At the 2018 Arizona Wing Conference, Weisberger received the Congressional Gold Medal based on his service during World War II. He grew up in Tucson and joined the Civil Air Patrol in June 1944, at the age of 13.  Squadron meetings were held at Davis-Monthan Air Force Base, so Cadet Weisberger had to hitchhike the 14 miles from Tucson to Davis-Monthan.

In 1945, a lieutenant from the U.S. Army Air Force came to one of the squadron’s meetings and explained that they needed help disarming and overhauling the .50-caliber machine guns on all of the aircraft returning from Europe and Asia.  He asked if any of the cadets would be interested in helping and explained that they would first have to go through Aerial Gunnery School.

Weisberger volunteered along with six other cadets. They joined 19
Army Air Force members in learning how to disassemble and reassemble the .50-caliber machine guns; how to lead a target on the shotgun range; and finally, flying in a B-17 and shooting at a target at 17,000 feet. Weisberger said that somehow he managed to get enough hits to qualify as an Aerial Gunner and he proudly wore the badge on his CAP Cadet uniform. 

Read the full article…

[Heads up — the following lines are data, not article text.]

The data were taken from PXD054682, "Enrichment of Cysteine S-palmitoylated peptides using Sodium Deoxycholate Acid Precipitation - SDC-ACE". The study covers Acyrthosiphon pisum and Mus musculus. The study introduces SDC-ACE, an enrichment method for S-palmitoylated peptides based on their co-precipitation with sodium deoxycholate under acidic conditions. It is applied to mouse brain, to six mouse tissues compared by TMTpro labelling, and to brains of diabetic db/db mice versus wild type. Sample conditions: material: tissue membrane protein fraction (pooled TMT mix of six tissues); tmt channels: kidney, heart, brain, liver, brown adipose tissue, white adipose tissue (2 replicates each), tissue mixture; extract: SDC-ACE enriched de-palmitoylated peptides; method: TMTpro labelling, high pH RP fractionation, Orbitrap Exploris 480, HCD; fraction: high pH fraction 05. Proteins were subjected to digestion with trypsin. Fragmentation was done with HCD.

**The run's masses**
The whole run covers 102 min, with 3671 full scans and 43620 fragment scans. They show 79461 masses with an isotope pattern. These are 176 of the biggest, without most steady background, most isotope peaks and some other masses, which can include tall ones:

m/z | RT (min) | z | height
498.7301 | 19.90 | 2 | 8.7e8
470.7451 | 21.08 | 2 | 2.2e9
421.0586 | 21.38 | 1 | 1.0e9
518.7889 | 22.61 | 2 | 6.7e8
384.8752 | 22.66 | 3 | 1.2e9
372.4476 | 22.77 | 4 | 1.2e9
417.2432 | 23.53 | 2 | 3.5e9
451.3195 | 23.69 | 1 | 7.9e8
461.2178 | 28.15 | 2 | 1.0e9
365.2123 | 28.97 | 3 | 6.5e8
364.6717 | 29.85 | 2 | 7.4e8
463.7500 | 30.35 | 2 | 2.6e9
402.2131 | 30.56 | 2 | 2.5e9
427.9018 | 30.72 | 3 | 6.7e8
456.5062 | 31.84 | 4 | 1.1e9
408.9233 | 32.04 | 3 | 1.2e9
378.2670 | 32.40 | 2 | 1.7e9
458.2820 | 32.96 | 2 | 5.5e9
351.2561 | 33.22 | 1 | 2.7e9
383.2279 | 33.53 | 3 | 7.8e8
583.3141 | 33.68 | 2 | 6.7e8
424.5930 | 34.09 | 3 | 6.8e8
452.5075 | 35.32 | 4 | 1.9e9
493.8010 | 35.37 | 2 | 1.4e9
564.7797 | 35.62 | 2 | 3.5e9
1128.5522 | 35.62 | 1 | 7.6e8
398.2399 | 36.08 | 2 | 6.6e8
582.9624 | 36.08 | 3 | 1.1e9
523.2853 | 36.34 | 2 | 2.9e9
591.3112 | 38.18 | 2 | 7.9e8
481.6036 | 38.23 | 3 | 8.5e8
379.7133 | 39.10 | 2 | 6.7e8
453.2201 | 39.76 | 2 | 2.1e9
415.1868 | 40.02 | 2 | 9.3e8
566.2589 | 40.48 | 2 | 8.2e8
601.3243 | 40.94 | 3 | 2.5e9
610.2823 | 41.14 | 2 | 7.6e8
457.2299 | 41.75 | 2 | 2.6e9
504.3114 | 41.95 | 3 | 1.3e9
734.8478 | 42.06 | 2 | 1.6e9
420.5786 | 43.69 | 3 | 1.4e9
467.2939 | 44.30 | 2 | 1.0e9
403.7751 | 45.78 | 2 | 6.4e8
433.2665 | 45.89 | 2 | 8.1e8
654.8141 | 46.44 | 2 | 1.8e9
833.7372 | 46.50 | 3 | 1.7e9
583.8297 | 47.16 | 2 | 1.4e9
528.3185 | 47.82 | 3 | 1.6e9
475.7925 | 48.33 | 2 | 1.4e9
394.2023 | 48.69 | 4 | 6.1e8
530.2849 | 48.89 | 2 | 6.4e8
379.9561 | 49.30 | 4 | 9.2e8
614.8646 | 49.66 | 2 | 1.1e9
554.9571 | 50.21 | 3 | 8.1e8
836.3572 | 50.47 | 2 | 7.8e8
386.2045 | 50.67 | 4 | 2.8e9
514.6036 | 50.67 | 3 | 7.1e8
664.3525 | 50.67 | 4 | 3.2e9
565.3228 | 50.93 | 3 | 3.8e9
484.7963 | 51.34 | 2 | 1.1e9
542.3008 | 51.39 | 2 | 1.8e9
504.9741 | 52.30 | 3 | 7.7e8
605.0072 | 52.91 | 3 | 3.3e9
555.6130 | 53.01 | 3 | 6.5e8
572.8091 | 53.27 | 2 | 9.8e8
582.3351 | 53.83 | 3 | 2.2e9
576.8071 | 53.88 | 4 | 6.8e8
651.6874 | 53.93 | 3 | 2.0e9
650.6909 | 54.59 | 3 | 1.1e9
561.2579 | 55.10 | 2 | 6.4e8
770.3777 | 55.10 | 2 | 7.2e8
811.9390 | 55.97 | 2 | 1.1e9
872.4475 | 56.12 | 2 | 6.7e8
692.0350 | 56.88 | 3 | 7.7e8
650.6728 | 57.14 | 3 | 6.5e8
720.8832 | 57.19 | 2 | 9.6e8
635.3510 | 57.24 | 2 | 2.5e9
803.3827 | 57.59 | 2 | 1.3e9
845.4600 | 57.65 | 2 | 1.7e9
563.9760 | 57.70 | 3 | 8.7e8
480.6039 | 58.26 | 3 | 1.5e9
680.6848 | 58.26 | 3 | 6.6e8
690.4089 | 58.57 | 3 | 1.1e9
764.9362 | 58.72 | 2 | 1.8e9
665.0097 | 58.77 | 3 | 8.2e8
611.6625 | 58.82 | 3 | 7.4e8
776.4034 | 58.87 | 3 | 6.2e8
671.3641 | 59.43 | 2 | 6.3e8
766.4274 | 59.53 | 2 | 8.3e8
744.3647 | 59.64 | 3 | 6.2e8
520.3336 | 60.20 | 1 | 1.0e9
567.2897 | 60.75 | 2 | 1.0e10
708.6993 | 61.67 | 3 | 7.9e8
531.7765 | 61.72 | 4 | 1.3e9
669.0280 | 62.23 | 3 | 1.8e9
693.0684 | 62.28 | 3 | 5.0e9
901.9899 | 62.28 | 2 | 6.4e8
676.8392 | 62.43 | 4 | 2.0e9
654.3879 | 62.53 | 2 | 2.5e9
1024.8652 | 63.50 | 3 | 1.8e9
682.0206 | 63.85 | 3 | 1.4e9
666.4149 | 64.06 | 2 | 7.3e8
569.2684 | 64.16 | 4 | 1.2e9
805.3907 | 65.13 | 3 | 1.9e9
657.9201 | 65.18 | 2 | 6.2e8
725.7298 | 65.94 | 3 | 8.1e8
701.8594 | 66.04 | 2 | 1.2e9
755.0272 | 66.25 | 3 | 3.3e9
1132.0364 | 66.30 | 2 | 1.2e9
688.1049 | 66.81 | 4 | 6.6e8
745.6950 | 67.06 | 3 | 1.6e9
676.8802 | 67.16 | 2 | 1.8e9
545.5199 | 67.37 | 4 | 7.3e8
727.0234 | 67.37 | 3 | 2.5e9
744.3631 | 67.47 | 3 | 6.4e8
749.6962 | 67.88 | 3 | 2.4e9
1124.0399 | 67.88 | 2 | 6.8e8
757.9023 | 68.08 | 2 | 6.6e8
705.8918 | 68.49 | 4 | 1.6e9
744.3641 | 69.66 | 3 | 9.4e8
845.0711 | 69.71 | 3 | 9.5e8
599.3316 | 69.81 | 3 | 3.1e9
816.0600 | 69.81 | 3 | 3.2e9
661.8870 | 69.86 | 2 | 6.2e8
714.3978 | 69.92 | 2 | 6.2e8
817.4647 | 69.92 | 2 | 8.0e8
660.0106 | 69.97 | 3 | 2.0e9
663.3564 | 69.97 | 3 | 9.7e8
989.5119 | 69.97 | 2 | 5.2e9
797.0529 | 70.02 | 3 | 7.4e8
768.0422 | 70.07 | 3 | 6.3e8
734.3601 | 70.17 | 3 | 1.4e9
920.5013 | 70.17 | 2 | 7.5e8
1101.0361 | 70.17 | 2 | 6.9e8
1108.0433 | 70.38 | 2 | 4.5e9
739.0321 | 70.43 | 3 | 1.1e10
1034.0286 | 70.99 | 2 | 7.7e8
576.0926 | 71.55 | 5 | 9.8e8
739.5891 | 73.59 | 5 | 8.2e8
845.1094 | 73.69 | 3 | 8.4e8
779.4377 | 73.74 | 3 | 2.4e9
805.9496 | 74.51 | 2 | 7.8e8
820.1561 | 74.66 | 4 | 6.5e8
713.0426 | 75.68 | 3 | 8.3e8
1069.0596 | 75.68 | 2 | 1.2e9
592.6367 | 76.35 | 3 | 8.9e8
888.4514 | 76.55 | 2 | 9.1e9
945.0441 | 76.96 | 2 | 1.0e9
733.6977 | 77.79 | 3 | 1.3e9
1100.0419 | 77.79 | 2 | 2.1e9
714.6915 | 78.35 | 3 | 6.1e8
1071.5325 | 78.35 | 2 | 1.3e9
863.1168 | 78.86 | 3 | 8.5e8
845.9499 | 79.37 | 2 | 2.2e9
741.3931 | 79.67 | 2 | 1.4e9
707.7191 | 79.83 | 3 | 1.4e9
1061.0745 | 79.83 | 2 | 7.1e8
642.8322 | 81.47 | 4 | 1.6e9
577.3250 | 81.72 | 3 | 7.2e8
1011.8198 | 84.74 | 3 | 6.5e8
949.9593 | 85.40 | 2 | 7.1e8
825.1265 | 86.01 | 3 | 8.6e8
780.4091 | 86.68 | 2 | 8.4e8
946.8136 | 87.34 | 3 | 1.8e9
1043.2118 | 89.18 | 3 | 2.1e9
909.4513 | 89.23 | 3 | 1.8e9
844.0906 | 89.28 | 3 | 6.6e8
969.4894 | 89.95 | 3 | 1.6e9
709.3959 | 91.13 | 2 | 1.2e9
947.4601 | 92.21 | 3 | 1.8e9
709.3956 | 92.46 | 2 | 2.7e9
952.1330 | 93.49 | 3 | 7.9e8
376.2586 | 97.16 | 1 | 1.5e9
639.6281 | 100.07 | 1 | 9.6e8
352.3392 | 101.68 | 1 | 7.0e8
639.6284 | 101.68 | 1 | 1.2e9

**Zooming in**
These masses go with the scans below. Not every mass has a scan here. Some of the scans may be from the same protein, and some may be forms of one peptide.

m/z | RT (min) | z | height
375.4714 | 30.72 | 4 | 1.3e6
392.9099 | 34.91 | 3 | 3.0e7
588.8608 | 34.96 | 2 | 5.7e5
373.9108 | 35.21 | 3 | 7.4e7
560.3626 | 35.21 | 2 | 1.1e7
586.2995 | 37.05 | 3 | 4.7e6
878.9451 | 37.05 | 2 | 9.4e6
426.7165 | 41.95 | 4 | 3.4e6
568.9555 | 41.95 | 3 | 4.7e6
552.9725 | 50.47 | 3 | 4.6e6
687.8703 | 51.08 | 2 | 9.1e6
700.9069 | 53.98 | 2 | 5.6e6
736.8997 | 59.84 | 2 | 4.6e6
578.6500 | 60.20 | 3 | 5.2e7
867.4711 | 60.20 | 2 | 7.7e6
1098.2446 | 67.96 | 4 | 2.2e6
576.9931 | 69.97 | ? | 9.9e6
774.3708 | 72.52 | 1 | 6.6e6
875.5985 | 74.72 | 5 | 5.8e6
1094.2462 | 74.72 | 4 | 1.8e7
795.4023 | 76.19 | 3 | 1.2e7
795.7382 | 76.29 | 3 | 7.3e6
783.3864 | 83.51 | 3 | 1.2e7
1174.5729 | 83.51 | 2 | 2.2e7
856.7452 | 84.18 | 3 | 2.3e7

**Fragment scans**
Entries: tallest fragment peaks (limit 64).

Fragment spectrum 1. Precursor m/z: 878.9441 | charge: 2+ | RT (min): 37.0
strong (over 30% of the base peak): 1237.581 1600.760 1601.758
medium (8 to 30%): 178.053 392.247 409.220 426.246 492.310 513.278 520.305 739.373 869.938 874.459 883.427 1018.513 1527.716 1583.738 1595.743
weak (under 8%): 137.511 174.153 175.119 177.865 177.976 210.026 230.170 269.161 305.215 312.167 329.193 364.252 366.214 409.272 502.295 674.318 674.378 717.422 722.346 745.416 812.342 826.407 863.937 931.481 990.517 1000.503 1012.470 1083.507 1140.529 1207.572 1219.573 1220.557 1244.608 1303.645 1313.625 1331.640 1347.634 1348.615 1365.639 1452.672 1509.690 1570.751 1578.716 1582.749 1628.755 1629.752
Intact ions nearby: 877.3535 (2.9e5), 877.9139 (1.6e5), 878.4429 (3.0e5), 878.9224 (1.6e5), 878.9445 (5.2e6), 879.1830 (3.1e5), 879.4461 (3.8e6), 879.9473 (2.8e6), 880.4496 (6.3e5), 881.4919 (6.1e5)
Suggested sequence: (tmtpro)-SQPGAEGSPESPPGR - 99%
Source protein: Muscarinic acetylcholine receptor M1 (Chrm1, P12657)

Cell Phone Team Helps Searchers Find Missing Boy, Father in Montana

Gallatin County Search and Rescue Team members arrange to transport a 12-year-old boy rescued in the Spanish Peaks area near Bozeman, Montana. Photo courtesy of Gallatin County, Montana, Sheriff’s Office.

Information provided by Civil Air Patrol’s National Cell Phone Forensics Team helped lead searchers late Tuesday to a 12-year-old Utah boy and his father lost in subzero temperatures and near-blizzard conditions in the Spanish Peaks area southwest of Bozeman, Montana.  

The Air Force Rescue Coordination Center alerted the cell phone team after the child’s mother reported the pair overdue at 6:30 p.m. local time. Col. Brian Ready took the lead on the mission for the team.

By then 20 members of the Gallatin County, Montana, Search and Rescue Team – volunteers within the Gallatin County Sheriff’s Office – were searching on snowmobiles and skis.

Searchers found the boy about 10 p.m. Hypothermic and dazed, he was transported to a nearby hospital. As he warmed up, a sheriff’s deputy asked him questions to try to get a better idea of where to continue the search.

“Gallatin SAR had a pretty good idea about where to look for the father, but the cell phone forensics helped to narrow down the search area to about 1 square mile,” Ready said.

“It was our privilege to work with the dedicated volunteers from Gallatin SAR and help them reunite father and son.”

The father was found shortly after midnight. Despite frostbite, he and his son were in reasonably good condition, according to the sheriff’s office, especially considering conditions.